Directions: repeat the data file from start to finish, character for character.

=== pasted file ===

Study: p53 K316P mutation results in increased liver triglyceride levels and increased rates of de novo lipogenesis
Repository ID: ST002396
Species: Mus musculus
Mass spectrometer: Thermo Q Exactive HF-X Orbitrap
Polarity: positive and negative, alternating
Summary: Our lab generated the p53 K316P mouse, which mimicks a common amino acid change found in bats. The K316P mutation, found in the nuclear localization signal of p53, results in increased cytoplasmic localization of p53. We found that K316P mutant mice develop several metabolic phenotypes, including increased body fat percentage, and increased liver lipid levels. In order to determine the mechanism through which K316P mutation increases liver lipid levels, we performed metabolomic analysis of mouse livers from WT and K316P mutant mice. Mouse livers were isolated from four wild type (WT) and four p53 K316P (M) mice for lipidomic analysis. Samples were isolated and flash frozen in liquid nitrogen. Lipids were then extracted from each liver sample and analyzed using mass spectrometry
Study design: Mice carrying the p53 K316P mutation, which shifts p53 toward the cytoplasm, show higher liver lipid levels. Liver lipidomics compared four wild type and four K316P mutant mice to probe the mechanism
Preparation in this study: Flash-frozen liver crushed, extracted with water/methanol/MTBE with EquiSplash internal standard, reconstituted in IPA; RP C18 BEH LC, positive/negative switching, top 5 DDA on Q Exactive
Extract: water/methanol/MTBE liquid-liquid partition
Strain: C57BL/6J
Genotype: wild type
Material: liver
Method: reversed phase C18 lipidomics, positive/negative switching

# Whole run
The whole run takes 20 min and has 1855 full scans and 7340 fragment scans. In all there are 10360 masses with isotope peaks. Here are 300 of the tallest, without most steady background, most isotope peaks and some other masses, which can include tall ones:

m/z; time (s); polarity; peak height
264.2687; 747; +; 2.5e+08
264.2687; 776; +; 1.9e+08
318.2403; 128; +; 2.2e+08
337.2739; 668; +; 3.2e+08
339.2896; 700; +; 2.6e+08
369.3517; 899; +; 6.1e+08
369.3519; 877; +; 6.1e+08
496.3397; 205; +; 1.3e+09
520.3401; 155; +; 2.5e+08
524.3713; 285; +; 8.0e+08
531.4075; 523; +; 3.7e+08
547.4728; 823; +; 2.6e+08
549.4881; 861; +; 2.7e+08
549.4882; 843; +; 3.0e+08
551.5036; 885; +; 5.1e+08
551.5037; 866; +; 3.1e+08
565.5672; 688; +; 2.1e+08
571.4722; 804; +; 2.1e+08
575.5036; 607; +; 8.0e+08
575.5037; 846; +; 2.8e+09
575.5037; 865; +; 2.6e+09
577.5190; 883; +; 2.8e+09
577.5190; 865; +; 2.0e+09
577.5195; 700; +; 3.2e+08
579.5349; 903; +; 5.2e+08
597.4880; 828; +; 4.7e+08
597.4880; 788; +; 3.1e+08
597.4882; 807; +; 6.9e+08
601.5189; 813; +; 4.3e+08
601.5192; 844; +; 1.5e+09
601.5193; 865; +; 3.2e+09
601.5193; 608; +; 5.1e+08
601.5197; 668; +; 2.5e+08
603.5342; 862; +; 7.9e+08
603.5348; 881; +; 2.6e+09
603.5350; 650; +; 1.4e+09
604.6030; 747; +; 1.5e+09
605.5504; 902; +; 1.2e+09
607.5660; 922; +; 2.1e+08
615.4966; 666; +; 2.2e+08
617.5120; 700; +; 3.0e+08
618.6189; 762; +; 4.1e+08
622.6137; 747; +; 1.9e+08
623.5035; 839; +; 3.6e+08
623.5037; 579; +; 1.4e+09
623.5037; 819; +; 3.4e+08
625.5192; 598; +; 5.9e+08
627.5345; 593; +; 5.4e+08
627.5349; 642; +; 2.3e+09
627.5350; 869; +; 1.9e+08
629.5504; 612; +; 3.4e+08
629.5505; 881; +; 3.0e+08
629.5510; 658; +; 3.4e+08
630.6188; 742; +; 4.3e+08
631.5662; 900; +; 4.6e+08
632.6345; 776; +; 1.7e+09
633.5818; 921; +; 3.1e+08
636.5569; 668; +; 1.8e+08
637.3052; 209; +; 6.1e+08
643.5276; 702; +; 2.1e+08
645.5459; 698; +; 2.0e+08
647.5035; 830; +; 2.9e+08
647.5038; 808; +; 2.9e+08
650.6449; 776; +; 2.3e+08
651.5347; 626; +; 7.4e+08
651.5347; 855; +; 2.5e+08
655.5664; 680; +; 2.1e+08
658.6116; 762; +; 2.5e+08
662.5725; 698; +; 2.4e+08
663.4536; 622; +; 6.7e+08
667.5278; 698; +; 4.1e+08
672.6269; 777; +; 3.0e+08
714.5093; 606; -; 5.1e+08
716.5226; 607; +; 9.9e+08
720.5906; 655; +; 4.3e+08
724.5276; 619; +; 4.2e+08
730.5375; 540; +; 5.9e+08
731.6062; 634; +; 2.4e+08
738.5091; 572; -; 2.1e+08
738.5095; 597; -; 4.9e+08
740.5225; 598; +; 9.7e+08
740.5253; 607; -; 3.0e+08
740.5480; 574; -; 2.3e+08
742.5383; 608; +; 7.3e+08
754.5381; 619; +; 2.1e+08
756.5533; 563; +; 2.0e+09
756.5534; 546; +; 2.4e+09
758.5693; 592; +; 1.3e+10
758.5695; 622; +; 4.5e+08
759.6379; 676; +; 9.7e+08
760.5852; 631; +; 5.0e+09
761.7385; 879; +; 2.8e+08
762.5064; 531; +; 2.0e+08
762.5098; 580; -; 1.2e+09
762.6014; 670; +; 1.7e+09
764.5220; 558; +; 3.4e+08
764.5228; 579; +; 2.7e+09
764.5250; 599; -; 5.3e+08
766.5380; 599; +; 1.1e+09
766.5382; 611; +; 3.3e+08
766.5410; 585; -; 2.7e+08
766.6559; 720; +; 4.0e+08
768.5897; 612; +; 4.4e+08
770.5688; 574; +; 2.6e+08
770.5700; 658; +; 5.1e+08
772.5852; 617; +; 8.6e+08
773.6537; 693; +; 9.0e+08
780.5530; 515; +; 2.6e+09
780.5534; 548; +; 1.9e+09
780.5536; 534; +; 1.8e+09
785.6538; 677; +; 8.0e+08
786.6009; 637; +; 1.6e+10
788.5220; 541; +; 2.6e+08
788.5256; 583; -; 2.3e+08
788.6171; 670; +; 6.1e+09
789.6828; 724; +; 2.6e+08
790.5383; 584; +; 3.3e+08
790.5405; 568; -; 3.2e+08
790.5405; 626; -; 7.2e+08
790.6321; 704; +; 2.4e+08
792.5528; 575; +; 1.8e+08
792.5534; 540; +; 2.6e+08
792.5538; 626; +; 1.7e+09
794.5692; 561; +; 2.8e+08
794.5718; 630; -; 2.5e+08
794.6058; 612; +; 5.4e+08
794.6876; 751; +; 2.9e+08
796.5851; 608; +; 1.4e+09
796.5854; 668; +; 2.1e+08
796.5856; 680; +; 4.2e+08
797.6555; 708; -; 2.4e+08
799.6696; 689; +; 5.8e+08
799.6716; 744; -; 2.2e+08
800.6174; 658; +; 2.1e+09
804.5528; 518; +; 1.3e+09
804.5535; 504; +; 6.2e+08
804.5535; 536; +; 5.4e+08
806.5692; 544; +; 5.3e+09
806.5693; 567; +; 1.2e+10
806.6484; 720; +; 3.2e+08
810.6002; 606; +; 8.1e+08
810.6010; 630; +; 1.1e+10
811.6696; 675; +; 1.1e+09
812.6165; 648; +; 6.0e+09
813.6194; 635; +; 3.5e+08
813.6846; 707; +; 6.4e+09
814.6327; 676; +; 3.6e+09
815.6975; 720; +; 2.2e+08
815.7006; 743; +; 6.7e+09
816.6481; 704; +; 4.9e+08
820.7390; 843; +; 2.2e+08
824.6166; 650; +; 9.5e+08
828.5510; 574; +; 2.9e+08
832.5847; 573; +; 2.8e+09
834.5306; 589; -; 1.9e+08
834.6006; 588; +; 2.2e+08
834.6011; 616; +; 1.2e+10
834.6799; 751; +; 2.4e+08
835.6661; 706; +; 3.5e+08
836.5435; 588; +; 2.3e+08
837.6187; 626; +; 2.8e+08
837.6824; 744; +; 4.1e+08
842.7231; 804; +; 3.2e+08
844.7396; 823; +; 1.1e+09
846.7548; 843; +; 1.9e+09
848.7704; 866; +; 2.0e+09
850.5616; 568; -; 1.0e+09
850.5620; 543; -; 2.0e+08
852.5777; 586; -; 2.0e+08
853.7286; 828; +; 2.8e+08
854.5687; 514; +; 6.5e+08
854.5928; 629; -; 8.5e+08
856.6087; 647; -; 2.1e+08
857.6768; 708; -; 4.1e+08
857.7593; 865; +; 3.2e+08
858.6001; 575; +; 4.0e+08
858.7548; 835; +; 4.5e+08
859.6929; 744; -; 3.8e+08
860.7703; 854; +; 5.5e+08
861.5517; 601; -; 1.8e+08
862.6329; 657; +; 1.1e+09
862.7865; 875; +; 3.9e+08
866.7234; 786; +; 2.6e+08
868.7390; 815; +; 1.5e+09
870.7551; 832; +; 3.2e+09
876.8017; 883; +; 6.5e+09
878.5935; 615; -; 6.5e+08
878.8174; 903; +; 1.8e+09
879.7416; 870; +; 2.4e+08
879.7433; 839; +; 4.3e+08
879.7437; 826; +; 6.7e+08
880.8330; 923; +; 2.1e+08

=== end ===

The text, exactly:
Study: p53 K316P mutation results in increased liver triglyceride levels and increased rates of de novo lipogenesis
Repository ID: ST002396
Species: Mus musculus
Mass spectrometer: Thermo Q Exactive HF-X Orbitrap
Polarity: positive and negative, alternating
Summary: Our lab generated the p53 K316P mouse, which mimicks a common amino acid change found in bats. The K316P mutation, found in the nuclear localization signal of p53, results in increased cytoplasmic localization of p53. We found that K316P mutant mice develop several metabolic phenotypes, including increased body fat percentage, and increased liver lipid levels. In order to determine the mechanism through which K316P mutation increases liver lipid levels, we performed metabolomic analysis of mouse livers from WT and K316P mutant mice. Mouse livers were isolated from four wild type (WT) and four p53 K316P (M) mice for lipidomic analysis. Samples were isolated and flash frozen in liquid nitrogen. Lipids were then extracted from each liver sample and analyzed using mass spectrometry
Study design: Mice carrying the p53 K316P mutation, which shifts p53 toward the cytoplasm, show higher liver lipid levels. Liver lipidomics compared four wild type and four K316P mutant mice to probe the mechanism
Preparation in this study: Flash-frozen liver crushed, extracted with water/methanol/MTBE with EquiSplash internal standard, reconstituted in IPA; RP C18 BEH LC, positive/negative switching, top 5 DDA on Q Exactive
Extract: water/methanol/MTBE liquid-liquid partition
Strain: C57BL/6J
Genotype: wild type
Material: liver
Method: reversed phase C18 lipidomics, positive/negative switching

# Whole run
The whole run takes 20 min and has 1855 full scans and 7340 fragment scans. In all there are 10360 masses with isotope peaks. Here are 300 of the tallest, without most steady background, most isotope peaks and some other masses, which can include tall ones:

m/z; time (s); polarity; peak height
264.2687; 747; +; 2.5e+08
264.2687; 776; +; 1.9e+08
318.2403; 128; +; 2.2e+08
337.2739; 668; +; 3.2e+08
339.2896; 700; +; 2.6e+08
369.3517; 899; +; 6.1e+08
369.3519; 877; +; 6.1e+08
496.3397; 205; +; 1.3e+09
520.3401; 155; +; 2.5e+08
524.3713; 285; +; 8.0e+08
531.4075; 523; +; 3.7e+08
547.4728; 823; +; 2.6e+08
549.4881; 861; +; 2.7e+08
549.4882; 843; +; 3.0e+08
551.5036; 885; +; 5.1e+08
551.5037; 866; +; 3.1e+08
565.5672; 688; +; 2.1e+08
571.4722; 804; +; 2.1e+08
575.5036; 607; +; 8.0e+08
575.5037; 846; +; 2.8e+09
575.5037; 865; +; 2.6e+09
577.5190; 883; +; 2.8e+09
577.5190; 865; +; 2.0e+09
577.5195; 700; +; 3.2e+08
579.5349; 903; +; 5.2e+08
597.4880; 828; +; 4.7e+08
597.4880; 788; +; 3.1e+08
597.4882; 807; +; 6.9e+08
601.5189; 813; +; 4.3e+08
601.5192; 844; +; 1.5e+09
601.5193; 865; +; 3.2e+09
601.5193; 608; +; 5.1e+08
601.5197; 668; +; 2.5e+08
603.5342; 862; +; 7.9e+08
603.5348; 881; +; 2.6e+09
603.5350; 650; +; 1.4e+09
604.6030; 747; +; 1.5e+09
605.5504; 902; +; 1.2e+09
607.5660; 922; +; 2.1e+08
615.4966; 666; +; 2.2e+08
617.5120; 700; +; 3.0e+08
618.6189; 762; +; 4.1e+08
622.6137; 747; +; 1.9e+08
623.5035; 839; +; 3.6e+08
623.5037; 579; +; 1.4e+09
623.5037; 819; +; 3.4e+08
625.5192; 598; +; 5.9e+08
627.5345; 593; +; 5.4e+08
627.5349; 642; +; 2.3e+09
627.5350; 869; +; 1.9e+08
629.5504; 612; +; 3.4e+08
629.5505; 881; +; 3.0e+08
629.5510; 658; +; 3.4e+08
630.6188; 742; +; 4.3e+08
631.5662; 900; +; 4.6e+08
632.6345; 776; +; 1.7e+09
633.5818; 921; +; 3.1e+08
636.5569; 668; +; 1.8e+08
637.3052; 209; +; 6.1e+08
643.5276; 702; +; 2.1e+08
645.5459; 698; +; 2.0e+08
647.5035; 830; +; 2.9e+08
647.5038; 808; +; 2.9e+08
650.6449; 776; +; 2.3e+08
651.5347; 626; +; 7.4e+08
651.5347; 855; +; 2.5e+08
655.5664; 680; +; 2.1e+08
658.6116; 762; +; 2.5e+08
662.5725; 698; +; 2.4e+08
663.4536; 622; +; 6.7e+08
667.5278; 698; +; 4.1e+08
672.6269; 777; +; 3.0e+08
714.5093; 606; -; 5.1e+08
716.5226; 607; +; 9.9e+08
720.5906; 655; +; 4.3e+08
724.5276; 619; +; 4.2e+08
730.5375; 540; +; 5.9e+08
731.6062; 634; +; 2.4e+08
738.5091; 572; -; 2.1e+08
738.5095; 597; -; 4.9e+08
740.5225; 598; +; 9.7e+08
740.5253; 607; -; 3.0e+08
740.5480; 574; -; 2.3e+08
742.5383; 608; +; 7.3e+08
754.5381; 619; +; 2.1e+08
756.5533; 563; +; 2.0e+09
756.5534; 546; +; 2.4e+09
758.5693; 592; +; 1.3e+10
758.5695; 622; +; 4.5e+08
759.6379; 676; +; 9.7e+08
760.5852; 631; +; 5.0e+09
761.7385; 879; +; 2.8e+08
762.5064; 531; +; 2.0e+08
762.5098; 580; -; 1.2e+09
762.6014; 670; +; 1.7e+09
764.5220; 558; +; 3.4e+08
764.5228; 579; +; 2.7e+09
764.5250; 599; -; 5.3e+08
766.5380; 599; +; 1.1e+09
766.5382; 611; +; 3.3e+08
766.5410; 585; -; 2.7e+08
766.6559; 720; +; 4.0e+08
768.5897; 612; +; 4.4e+08
770.5688; 574; +; 2.6e+08
770.5700; 658; +; 5.1e+08
772.5852; 617; +; 8.6e+08
773.6537; 693; +; 9.0e+08
780.5530; 515; +; 2.6e+09
780.5534; 548; +; 1.9e+09
780.5536; 534; +; 1.8e+09
785.6538; 677; +; 8.0e+08
786.6009; 637; +; 1.6e+10
788.5220; 541; +; 2.6e+08
788.5256; 583; -; 2.3e+08
788.6171; 670; +; 6.1e+09
789.6828; 724; +; 2.6e+08
790.5383; 584; +; 3.3e+08
790.5405; 568; -; 3.2e+08
790.5405; 626; -; 7.2e+08
790.6321; 704; +; 2.4e+08
792.5528; 575; +; 1.8e+08
792.5534; 540; +; 2.6e+08
792.5538; 626; +; 1.7e+09
794.5692; 561; +; 2.8e+08
794.5718; 630; -; 2.5e+08
794.6058; 612; +; 5.4e+08
794.6876; 751; +; 2.9e+08
796.5851; 608; +; 1.4e+09
796.5854; 668; +; 2.1e+08
796.5856; 680; +; 4.2e+08
797.6555; 708; -; 2.4e+08
799.6696; 689; +; 5.8e+08
799.6716; 744; -; 2.2e+08
800.6174; 658; +; 2.1e+09
804.5528; 518; +; 1.3e+09
804.5535; 504; +; 6.2e+08
804.5535; 536; +; 5.4e+08
806.5692; 544; +; 5.3e+09
806.5693; 567; +; 1.2e+10
806.6484; 720; +; 3.2e+08
810.6002; 606; +; 8.1e+08
810.6010; 630; +; 1.1e+10
811.6696; 675; +; 1.1e+09
812.6165; 648; +; 6.0e+09
813.6194; 635; +; 3.5e+08
813.6846; 707; +; 6.4e+09
814.6327; 676; +; 3.6e+09
815.6975; 720; +; 2.2e+08
815.7006; 743; +; 6.7e+09
816.6481; 704; +; 4.9e+08
820.7390; 843; +; 2.2e+08
824.6166; 650; +; 9.5e+08
828.5510; 574; +; 2.9e+08
832.5847; 573; +; 2.8e+09
834.5306; 589; -; 1.9e+08
834.6006; 588; +; 2.2e+08
834.6011; 616; +; 1.2e+10
834.6799; 751; +; 2.4e+08
835.6661; 706; +; 3.5e+08
836.5435; 588; +; 2.3e+08
837.6187; 626; +; 2.8e+08
837.6824; 744; +; 4.1e+08
842.7231; 804; +; 3.2e+08
844.7396; 823; +; 1.1e+09
846.7548; 843; +; 1.9e+09
848.7704; 866; +; 2.0e+09
850.5616; 568; -; 1.0e+09
850.5620; 543; -; 2.0e+08
852.5777; 586; -; 2.0e+08
853.7286; 828; +; 2.8e+08
854.5687; 514; +; 6.5e+08
854.5928; 629; -; 8.5e+08
856.6087; 647; -; 2.1e+08
857.6768; 708; -; 4.1e+08
857.7593; 865; +; 3.2e+08
858.6001; 575; +; 4.0e+08
858.7548; 835; +; 4.5e+08
859.6929; 744; -; 3.8e+08
860.7703; 854; +; 5.5e+08
861.5517; 601; -; 1.8e+08
862.6329; 657; +; 1.1e+09
862.7865; 875; +; 3.9e+08
866.7234; 786; +; 2.6e+08
868.7390; 815; +; 1.5e+09
870.7551; 832; +; 3.2e+09
876.8017; 883; +; 6.5e+09
878.5935; 615; -; 6.5e+08
878.8174; 903; +; 1.8e+09
879.7416; 870; +; 2.4e+08
879.7433; 839; +; 4.3e+08
879.7437; 826; +; 6.7e+08
880.8330; 923; +; 2.1e+08